Archive for June 6th, 2016

Jurassic cephalopod heaven in southwestern England

June 6th, 2016

1 Trail to old FrogdenSherborne, England — Cassidy Jester (’17) and I are now at our main base in a bed and breakfast in northern Dorset. Our lodgings are a converted milking house on an estate with a beautiful view of the surrounding rolling hills and fields around Sherborne. We met our first partner Tim Palmer yesterday in Bristol, and today we met our guide to the local stratigraphy and fossils, Bob Chandler. We were also joined by retired physician John Whicher for part of the day. Bob and John are amateur paleontologists, but that hardly seems the right label considering how long they’ve been studying the fossils in the region, and the number of papers they’ve published. They are “citizen scientists” of the highest order. We are grateful for their enthusiasm and essential assistance.

2 Sherborne Stone signOur first stop of the day was to a quarry yard on the estate of Sherborne Castle. As always, the local quarry offices are fantastic places to start exploring the rocks of a region. The quarry operators are always keen on fossils, and usually save the best ones they find to share with visiting geologists. This particular quarry specializes in Sherborne Building Stone, part of the Middle Jurassic Inferior Oolite we are studying.

3 Sherborne Stone yardThe quarry yard has many cut and polished blocks and slabs of the Sherborne stone, providing useful views of the rock interiors and cross-sections of the fossils.

5 Cut nautiloid FrogdenThe Sherborne Building Stone and associated rocks above and below also have huge nautiloids. They make fine polished sections showing interior chambers filled with combinations of sediment and calcite cement. We found the range of infillings to be surprisingly diverse, even within a single conch.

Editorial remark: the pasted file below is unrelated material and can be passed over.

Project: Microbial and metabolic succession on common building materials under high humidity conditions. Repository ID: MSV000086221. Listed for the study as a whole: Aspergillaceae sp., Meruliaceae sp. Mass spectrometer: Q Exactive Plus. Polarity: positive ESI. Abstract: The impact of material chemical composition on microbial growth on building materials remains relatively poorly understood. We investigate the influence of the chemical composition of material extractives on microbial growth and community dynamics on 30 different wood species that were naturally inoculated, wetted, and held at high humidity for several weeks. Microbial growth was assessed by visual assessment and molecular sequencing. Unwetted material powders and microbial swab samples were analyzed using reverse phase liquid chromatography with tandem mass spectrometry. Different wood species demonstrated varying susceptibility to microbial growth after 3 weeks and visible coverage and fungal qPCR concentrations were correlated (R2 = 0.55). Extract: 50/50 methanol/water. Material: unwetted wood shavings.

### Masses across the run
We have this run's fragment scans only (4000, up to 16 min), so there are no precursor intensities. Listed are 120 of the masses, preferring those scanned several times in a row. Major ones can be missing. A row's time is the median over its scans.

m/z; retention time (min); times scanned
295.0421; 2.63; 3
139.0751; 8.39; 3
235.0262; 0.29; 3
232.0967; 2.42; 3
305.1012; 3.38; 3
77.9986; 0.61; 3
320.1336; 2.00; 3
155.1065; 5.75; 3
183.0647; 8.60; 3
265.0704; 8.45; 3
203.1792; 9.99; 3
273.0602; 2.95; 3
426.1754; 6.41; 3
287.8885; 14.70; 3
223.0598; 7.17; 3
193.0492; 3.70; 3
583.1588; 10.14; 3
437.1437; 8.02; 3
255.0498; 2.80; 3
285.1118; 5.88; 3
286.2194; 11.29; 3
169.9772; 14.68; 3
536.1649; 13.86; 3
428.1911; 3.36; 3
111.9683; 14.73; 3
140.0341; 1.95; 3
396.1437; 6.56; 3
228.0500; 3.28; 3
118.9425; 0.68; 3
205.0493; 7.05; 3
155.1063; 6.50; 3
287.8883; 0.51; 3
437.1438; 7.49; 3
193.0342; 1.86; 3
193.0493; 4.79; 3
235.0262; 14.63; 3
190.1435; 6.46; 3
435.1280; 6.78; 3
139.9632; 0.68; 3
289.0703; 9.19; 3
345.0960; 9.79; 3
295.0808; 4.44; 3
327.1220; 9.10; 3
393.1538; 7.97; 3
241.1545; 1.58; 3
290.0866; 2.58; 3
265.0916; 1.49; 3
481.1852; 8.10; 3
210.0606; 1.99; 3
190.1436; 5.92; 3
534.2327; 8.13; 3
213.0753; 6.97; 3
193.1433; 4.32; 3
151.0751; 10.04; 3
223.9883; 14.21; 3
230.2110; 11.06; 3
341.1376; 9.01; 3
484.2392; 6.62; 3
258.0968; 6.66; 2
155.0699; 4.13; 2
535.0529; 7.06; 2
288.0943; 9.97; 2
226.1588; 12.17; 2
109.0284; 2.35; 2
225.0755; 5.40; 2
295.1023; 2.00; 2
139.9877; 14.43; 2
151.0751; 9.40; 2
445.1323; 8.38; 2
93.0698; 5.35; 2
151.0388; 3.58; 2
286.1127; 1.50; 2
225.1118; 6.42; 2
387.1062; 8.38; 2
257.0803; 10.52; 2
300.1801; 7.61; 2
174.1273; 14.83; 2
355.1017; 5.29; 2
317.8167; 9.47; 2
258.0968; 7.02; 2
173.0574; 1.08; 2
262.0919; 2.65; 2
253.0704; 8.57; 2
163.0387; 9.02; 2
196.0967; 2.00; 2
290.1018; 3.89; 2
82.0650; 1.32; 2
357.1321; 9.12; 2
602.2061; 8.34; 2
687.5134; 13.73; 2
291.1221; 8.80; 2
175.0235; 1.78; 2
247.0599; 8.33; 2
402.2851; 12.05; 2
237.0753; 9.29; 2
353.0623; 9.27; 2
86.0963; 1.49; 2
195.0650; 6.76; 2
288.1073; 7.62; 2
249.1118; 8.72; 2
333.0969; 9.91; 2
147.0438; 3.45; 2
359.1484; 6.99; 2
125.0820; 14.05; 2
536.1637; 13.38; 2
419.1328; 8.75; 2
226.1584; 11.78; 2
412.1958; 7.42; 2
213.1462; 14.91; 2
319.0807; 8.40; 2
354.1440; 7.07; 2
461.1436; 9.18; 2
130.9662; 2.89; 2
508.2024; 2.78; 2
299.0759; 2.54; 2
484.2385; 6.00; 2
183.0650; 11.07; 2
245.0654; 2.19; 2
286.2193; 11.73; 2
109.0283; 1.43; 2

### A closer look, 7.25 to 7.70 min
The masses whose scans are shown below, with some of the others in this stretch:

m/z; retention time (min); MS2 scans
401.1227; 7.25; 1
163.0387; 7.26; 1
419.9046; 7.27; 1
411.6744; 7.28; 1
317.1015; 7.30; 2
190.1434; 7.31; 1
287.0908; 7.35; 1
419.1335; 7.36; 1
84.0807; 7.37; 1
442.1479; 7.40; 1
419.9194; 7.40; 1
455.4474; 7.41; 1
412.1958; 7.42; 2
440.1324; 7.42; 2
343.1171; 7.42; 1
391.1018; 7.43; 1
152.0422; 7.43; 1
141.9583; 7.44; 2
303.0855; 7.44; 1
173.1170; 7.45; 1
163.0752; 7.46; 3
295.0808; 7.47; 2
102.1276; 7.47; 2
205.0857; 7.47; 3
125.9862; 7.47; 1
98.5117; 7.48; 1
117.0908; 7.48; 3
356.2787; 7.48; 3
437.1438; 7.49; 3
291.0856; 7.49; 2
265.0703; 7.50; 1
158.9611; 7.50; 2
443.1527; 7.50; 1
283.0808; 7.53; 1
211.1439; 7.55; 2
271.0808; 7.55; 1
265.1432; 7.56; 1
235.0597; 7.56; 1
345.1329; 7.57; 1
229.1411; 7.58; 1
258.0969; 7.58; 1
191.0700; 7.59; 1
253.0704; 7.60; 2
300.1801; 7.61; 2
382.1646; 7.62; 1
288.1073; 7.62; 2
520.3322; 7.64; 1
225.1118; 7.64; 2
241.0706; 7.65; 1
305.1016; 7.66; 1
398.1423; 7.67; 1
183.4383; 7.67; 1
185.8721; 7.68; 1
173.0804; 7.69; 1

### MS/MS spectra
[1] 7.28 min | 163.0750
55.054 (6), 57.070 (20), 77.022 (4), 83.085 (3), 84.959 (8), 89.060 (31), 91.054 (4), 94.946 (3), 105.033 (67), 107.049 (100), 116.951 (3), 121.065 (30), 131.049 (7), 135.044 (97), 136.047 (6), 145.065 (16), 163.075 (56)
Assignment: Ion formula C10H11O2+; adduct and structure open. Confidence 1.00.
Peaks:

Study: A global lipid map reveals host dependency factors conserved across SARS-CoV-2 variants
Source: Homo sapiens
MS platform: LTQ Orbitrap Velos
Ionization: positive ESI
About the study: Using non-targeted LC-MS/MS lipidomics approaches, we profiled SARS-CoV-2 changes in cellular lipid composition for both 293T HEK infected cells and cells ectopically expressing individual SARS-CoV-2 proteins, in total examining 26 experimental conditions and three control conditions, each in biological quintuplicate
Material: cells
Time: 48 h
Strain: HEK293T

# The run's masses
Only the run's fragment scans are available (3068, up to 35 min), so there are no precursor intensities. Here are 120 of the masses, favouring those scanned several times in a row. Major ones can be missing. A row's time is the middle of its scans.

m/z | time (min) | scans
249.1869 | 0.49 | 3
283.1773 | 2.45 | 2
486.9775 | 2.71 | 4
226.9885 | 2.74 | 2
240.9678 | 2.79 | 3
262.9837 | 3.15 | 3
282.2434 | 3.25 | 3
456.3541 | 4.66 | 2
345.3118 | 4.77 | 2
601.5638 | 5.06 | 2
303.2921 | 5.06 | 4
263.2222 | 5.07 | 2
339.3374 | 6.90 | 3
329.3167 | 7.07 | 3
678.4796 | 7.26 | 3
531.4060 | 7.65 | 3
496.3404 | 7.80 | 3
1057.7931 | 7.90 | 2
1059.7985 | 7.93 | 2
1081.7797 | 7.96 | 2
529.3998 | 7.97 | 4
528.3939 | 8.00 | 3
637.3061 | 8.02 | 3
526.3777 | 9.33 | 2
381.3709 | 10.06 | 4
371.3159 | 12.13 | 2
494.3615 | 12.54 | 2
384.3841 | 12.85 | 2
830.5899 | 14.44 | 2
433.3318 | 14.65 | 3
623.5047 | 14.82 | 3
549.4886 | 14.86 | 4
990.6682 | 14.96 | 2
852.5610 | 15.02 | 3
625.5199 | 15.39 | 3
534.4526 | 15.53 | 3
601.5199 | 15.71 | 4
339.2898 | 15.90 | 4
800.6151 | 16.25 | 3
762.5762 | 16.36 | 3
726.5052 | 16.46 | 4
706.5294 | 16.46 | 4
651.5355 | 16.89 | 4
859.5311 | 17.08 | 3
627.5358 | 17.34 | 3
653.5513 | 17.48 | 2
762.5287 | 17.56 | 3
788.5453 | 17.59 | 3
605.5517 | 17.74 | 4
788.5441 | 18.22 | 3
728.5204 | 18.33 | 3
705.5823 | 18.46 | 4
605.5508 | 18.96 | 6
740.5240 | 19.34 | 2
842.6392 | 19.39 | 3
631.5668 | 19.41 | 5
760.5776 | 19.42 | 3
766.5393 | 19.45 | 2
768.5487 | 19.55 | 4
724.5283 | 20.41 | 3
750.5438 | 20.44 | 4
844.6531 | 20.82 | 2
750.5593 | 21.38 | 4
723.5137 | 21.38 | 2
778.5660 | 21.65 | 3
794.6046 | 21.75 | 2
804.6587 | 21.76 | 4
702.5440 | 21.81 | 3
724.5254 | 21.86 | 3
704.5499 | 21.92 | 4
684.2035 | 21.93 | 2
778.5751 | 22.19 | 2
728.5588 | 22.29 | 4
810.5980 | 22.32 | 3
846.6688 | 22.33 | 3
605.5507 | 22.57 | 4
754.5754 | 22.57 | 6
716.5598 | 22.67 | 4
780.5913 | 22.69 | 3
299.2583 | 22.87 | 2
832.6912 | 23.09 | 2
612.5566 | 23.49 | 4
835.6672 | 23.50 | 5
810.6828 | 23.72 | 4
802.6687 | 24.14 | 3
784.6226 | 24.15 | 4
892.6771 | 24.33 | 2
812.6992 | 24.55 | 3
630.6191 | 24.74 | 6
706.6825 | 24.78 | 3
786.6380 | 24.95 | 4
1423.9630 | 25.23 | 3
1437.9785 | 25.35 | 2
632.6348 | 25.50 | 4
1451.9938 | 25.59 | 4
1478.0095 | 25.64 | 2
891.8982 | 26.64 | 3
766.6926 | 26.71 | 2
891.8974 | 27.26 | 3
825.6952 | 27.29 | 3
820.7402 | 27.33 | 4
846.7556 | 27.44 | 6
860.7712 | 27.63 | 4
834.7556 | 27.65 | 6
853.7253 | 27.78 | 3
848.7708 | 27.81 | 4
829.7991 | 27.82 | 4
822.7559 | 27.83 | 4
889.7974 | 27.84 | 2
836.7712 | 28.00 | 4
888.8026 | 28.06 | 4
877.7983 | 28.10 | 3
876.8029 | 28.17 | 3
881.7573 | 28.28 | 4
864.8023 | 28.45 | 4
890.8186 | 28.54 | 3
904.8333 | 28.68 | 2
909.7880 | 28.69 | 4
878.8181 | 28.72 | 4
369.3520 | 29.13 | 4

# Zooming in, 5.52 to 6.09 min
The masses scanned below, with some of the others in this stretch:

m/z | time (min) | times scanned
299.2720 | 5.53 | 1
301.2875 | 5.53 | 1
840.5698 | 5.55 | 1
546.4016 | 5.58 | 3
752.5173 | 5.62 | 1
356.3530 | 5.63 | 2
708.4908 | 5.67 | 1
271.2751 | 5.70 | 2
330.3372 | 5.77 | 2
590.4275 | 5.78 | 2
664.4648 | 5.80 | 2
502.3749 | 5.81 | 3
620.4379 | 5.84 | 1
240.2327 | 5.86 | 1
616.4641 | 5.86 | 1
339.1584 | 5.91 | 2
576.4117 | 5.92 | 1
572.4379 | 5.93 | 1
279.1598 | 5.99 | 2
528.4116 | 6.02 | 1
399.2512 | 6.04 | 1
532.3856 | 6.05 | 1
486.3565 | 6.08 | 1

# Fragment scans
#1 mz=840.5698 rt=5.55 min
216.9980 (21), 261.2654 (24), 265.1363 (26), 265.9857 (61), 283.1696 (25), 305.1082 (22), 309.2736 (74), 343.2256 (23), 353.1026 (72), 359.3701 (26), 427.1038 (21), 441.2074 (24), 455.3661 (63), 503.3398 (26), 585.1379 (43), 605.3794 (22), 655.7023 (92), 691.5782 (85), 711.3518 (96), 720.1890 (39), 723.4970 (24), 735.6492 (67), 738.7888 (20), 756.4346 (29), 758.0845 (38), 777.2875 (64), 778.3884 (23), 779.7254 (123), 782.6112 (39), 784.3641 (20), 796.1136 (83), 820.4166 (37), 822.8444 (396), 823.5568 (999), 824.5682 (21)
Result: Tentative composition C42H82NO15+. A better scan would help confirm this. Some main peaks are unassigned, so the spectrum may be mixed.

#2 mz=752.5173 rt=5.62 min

4 Sherborne Stone ammonites yardHere is a collection of ammonites the workers saved from the saws and splitters.

6 Macro micro conchs FrogdenAmmonites are very common in the Sherborne quarries. On the left is the macroconch Stephanoceras with its long body chamber (the lighter-colored part) and on the right is its microconch Normannites. (Thanks to Bob Chandler for all the names.) The macroconch is most likely the female of the species, and the microconch the male, despite the different names. The ammonites are so numerous in this unit that whole breeding populations appear to be preserved.

7 Frogden nautiloid yardThis is a polished section through one of the large nautiloids we saw in the quarry yard. Not the complex infillings of the chambers, including geopetal structures indicating the orientation of the conch when filled.

8 Frogden QuarryThis is Frogden Quarry itself, which we visited this morning. The lower parts here contain the Sherborne Building Stone.

9 Frogden woodThere are many other fossils in the Sherborne units, including wood that is apparently from gingko trees.

10 Babylon Hill Road LiasIn the afternoon we visited other exposures of the Inferior Oolite and associated units, including this odd exposure on Babylon Hill. This excavation in the soft rocks of the lower Inferior Oolite and upper Lias was made by horses and carriages when this was a main road in the 19th century and earlier. A lesson in the erosion of unpaved roads without even gravel as a cover.

11 Cassidy Lias Babylon HillCassidy Jester (’17) in the Babylon Hill road exposure. A poorly-cemented sand of the Upper Lias is behind her.

12 Louse Hill quarryOur last stop of the day was an old abandoned quarry on Louse Hill. (It is pronounced “lows” and apparently has nothing to do with the parasite!). Bob Chandler is on the left, with Tim Palmer in the middle, and Cassidy on the right searching through the many fossils in the top of the Inferior Oolite. Not the best exposure, but a historically-important one.

We ended our day of exploration with a fine meal in downtown Sherborne, followed by a walk around the local medieval abbey with its rich history and, of course, diverse building stones!

Sherborne Stone crewThank you to the staff at Sherborne Stone for such fine hospitality and excellent geological observations!